In most cases multiple causative factors run concurrently over a prolonged period. Mild cases can generally be treated easily with little or no medical intervention required. Severe cases on the other hand will need immediate medical attention.
To simplify this complex topic, we will categorize it into the following subgroups:
1) Hereditary (also called Male Pattern Baldness or Androgenic Alopecia)
This type of hair loss is linked to familial hereditary traits. There has been a decades old misnomer that points squarely at the maternal X- Chromosome as the source of genetic balding. To date there isn’t sufficient data to verify this claim. Moreover the genome sequencing on the X-chromosome responsible for this trait still remains a scientific illusion. It has been proven however that in most cases of hereditary balding a combination of genetic factors from both paternal and maternal genes are responsible. Regardless of who is to blame, what is clear is that hereditary balding is permanent and irreversible. To date there exists no feasible treatment to reverse this. Generally the only options available are cosmetic procedures like hair replacement or transplant surgery and scalp expansion / reduction surgery. One way to help understand and accept your own “future” hair loss pattern is by observing balding patterns of close relatives. By gauging both the rate and extent their hairlines recede, you will be able to assess how fast the same would happen to you.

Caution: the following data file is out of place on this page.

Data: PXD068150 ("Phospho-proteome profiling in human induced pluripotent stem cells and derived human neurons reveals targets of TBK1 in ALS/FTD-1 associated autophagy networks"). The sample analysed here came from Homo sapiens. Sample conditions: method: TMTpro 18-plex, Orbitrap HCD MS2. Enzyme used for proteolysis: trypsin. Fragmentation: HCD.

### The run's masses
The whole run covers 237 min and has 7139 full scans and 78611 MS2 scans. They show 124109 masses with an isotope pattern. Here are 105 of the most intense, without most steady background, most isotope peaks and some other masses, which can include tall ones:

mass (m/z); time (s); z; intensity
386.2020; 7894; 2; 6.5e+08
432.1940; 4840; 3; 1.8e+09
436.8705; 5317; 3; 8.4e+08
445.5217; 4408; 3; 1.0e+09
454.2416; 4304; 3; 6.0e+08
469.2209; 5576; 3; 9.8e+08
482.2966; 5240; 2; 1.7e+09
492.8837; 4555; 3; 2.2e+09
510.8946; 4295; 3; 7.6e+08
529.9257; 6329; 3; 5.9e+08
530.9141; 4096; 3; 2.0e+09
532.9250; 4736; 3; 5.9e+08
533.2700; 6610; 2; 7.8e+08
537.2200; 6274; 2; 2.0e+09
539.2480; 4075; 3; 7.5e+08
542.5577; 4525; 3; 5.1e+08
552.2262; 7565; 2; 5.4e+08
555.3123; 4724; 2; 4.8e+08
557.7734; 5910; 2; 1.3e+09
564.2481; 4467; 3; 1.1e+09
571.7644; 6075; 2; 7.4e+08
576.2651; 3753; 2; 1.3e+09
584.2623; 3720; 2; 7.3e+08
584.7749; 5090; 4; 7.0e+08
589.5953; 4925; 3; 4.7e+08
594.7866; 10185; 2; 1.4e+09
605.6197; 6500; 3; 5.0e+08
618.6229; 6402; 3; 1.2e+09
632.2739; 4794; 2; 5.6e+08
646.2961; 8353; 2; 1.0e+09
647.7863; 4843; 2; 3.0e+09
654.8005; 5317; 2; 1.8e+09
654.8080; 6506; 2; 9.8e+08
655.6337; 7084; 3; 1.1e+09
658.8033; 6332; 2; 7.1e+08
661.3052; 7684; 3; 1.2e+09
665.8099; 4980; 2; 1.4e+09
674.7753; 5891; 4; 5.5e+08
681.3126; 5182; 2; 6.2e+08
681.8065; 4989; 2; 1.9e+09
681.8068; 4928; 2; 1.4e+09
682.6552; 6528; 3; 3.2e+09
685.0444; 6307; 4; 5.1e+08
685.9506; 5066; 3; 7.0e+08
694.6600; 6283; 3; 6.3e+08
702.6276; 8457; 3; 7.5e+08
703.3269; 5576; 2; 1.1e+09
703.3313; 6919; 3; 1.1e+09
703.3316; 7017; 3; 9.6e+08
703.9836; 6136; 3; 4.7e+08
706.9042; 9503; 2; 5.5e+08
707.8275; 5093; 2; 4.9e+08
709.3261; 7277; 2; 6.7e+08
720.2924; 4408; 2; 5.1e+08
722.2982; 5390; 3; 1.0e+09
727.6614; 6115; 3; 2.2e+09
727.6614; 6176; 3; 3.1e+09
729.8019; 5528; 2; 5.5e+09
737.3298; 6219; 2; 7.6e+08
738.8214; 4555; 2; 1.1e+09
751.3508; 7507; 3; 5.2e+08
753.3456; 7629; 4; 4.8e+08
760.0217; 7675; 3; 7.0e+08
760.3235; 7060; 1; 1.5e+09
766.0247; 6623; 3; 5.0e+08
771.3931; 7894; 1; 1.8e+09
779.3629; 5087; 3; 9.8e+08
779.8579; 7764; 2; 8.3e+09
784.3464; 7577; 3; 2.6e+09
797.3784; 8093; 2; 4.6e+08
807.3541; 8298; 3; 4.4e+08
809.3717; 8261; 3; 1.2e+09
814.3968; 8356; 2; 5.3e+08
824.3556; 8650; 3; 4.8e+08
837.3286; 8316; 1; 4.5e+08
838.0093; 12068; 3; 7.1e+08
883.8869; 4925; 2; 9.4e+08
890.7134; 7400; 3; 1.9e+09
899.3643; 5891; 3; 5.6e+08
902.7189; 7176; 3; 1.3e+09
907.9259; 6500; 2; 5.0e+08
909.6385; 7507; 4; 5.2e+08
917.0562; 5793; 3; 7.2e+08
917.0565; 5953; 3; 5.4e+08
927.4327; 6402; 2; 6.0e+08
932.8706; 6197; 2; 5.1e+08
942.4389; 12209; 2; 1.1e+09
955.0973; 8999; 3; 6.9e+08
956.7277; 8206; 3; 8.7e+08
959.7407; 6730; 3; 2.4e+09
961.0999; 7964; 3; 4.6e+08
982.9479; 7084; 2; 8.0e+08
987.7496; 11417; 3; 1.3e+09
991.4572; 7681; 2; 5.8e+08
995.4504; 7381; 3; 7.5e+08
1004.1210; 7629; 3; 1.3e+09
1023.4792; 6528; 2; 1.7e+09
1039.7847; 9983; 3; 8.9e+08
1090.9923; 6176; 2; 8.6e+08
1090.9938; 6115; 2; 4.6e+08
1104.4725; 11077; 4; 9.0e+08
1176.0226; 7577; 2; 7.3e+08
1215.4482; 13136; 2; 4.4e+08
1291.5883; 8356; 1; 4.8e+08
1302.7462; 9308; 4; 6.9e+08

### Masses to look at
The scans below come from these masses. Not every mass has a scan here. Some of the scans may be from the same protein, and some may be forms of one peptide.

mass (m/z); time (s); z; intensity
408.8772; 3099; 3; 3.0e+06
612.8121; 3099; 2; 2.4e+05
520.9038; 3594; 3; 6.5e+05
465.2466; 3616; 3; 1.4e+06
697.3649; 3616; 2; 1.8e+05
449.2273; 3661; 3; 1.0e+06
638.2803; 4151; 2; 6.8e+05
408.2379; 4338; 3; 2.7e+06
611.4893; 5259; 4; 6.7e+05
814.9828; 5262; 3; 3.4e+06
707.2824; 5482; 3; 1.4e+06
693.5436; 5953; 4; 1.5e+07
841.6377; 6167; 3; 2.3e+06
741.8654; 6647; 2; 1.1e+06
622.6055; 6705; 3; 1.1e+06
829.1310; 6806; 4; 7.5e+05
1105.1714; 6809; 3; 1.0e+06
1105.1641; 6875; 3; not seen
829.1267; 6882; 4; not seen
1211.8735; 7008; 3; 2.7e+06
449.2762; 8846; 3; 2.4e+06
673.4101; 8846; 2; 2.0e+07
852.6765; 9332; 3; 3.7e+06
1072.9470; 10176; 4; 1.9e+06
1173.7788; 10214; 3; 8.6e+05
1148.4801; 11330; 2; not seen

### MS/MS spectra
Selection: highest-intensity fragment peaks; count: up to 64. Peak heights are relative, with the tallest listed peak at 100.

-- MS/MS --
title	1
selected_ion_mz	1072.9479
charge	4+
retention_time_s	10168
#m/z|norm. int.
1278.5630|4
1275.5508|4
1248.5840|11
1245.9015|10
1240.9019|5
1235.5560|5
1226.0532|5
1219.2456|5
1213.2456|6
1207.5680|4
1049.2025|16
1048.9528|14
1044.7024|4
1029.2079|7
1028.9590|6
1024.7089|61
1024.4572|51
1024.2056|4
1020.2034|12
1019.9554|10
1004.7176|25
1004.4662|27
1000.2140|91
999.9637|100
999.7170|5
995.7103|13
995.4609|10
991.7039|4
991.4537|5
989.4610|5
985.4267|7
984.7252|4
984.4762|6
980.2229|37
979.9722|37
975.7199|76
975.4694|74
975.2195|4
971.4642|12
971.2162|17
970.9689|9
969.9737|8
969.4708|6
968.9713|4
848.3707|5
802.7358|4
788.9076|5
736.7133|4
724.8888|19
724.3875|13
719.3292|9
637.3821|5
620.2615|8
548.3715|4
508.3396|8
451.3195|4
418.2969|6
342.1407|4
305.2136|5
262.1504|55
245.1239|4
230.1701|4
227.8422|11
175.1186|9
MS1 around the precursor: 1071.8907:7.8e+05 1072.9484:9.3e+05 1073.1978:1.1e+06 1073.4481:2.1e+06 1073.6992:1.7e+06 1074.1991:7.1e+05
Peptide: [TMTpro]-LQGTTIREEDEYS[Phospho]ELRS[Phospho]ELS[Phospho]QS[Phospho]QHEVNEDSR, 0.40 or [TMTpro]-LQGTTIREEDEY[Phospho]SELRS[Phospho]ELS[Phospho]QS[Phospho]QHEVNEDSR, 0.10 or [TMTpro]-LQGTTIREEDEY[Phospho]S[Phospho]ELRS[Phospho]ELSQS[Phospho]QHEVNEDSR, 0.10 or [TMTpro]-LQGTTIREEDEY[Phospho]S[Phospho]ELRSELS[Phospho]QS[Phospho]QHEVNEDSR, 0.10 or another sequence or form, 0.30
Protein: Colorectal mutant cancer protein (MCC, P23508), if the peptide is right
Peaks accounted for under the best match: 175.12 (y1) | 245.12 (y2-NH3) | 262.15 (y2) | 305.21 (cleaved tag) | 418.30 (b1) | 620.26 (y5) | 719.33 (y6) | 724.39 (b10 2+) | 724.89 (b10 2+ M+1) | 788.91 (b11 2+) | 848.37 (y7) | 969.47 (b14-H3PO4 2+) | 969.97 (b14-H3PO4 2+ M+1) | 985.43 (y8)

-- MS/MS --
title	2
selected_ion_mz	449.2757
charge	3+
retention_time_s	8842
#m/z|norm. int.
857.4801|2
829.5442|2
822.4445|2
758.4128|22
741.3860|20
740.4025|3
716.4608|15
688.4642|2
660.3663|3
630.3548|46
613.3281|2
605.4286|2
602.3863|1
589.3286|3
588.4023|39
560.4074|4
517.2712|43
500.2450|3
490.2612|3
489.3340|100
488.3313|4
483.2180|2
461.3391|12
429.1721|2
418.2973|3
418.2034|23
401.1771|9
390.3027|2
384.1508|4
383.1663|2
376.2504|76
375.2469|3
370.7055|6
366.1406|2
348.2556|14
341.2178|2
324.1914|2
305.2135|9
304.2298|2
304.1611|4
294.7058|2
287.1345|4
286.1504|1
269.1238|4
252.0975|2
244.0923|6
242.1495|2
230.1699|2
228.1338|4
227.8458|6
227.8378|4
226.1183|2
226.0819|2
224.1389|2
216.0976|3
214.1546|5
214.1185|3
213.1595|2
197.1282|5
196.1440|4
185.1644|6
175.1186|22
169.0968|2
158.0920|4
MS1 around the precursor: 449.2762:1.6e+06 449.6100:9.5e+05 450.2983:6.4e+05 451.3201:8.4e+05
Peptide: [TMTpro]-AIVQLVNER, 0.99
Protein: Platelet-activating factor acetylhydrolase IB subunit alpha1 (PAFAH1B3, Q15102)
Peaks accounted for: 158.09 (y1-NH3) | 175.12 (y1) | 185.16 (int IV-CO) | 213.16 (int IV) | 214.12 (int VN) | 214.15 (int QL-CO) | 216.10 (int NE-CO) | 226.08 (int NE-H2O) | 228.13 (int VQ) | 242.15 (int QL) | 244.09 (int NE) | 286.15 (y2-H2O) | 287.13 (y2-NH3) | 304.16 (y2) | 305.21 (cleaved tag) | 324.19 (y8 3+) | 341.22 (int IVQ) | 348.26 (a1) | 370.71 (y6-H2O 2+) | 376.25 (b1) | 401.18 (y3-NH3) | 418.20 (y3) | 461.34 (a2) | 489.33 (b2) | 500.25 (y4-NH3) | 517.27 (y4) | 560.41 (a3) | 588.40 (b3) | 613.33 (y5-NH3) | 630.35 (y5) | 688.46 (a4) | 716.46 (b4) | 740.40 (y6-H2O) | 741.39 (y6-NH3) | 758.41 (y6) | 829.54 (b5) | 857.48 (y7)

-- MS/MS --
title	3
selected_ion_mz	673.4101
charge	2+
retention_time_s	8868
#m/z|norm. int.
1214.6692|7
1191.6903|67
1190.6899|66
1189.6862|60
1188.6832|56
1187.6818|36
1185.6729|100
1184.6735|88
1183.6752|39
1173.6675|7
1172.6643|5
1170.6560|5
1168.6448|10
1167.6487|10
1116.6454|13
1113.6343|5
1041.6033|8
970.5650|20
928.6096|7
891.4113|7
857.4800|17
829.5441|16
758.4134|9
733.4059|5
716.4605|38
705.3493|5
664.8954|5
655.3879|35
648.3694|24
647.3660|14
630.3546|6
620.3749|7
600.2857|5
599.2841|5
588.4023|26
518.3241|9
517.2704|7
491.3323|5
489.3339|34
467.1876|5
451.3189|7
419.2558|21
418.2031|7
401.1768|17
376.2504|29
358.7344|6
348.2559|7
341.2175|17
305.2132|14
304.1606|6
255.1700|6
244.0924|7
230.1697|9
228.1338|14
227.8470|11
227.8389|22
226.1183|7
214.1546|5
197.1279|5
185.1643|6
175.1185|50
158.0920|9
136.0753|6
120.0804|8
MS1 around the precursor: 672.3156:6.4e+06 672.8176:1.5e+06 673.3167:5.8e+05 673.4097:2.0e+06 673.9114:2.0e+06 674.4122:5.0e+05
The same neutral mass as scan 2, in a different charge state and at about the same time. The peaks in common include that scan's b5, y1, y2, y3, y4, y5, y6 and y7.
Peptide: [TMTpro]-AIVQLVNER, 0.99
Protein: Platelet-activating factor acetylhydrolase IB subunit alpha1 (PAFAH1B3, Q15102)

2) Medical causes
There are a host of diseases both acute and chronic that can cause anything from mild to severe alopecia. Some can result in permanent hair loss but generally most tend to be reversible once the underlying medical cause has been treated. Broadly speaking medical problems predisposing to hair loss can be broadly divided into 3 categories: Nutritional Disorders, Metabolic Disorders, Auto-Immune Connective Tissue Disorders (AICTD) and Dermatologic Disorders and Infections, Stress and sleep deprivation and lastly, medications.
3) Environmental and Occupational Factors
Environmental stresses have recently been gaining traction as an ever increasing cause of hair loss. Studies have shown that individuals staying in hot dry climates tend to have dried out brittle hair with excessive split ends. Occupational factors include working within a confined office space seated underneath an air-conditioning unit can result in a dehydrated scalp and the loosening of hair. Another example would be the wearing of safety helmets over long periods resulting in excessively sweaty scalps that predispose to both bacterial and fungal infections.
4) Hair Treatment and Styling
Hair loss can also be brought about by excessive torquing and tightening of hair over long periods of time (seen in braids, pony-tails, dread-locks, weaves and hair rollers). Tugging at already damaged hair can easily dislodge it. However these kinds of hair loss are generally reversible provided proper scalp care is maintained.
Stay tuned for coming articles as we dive in each category!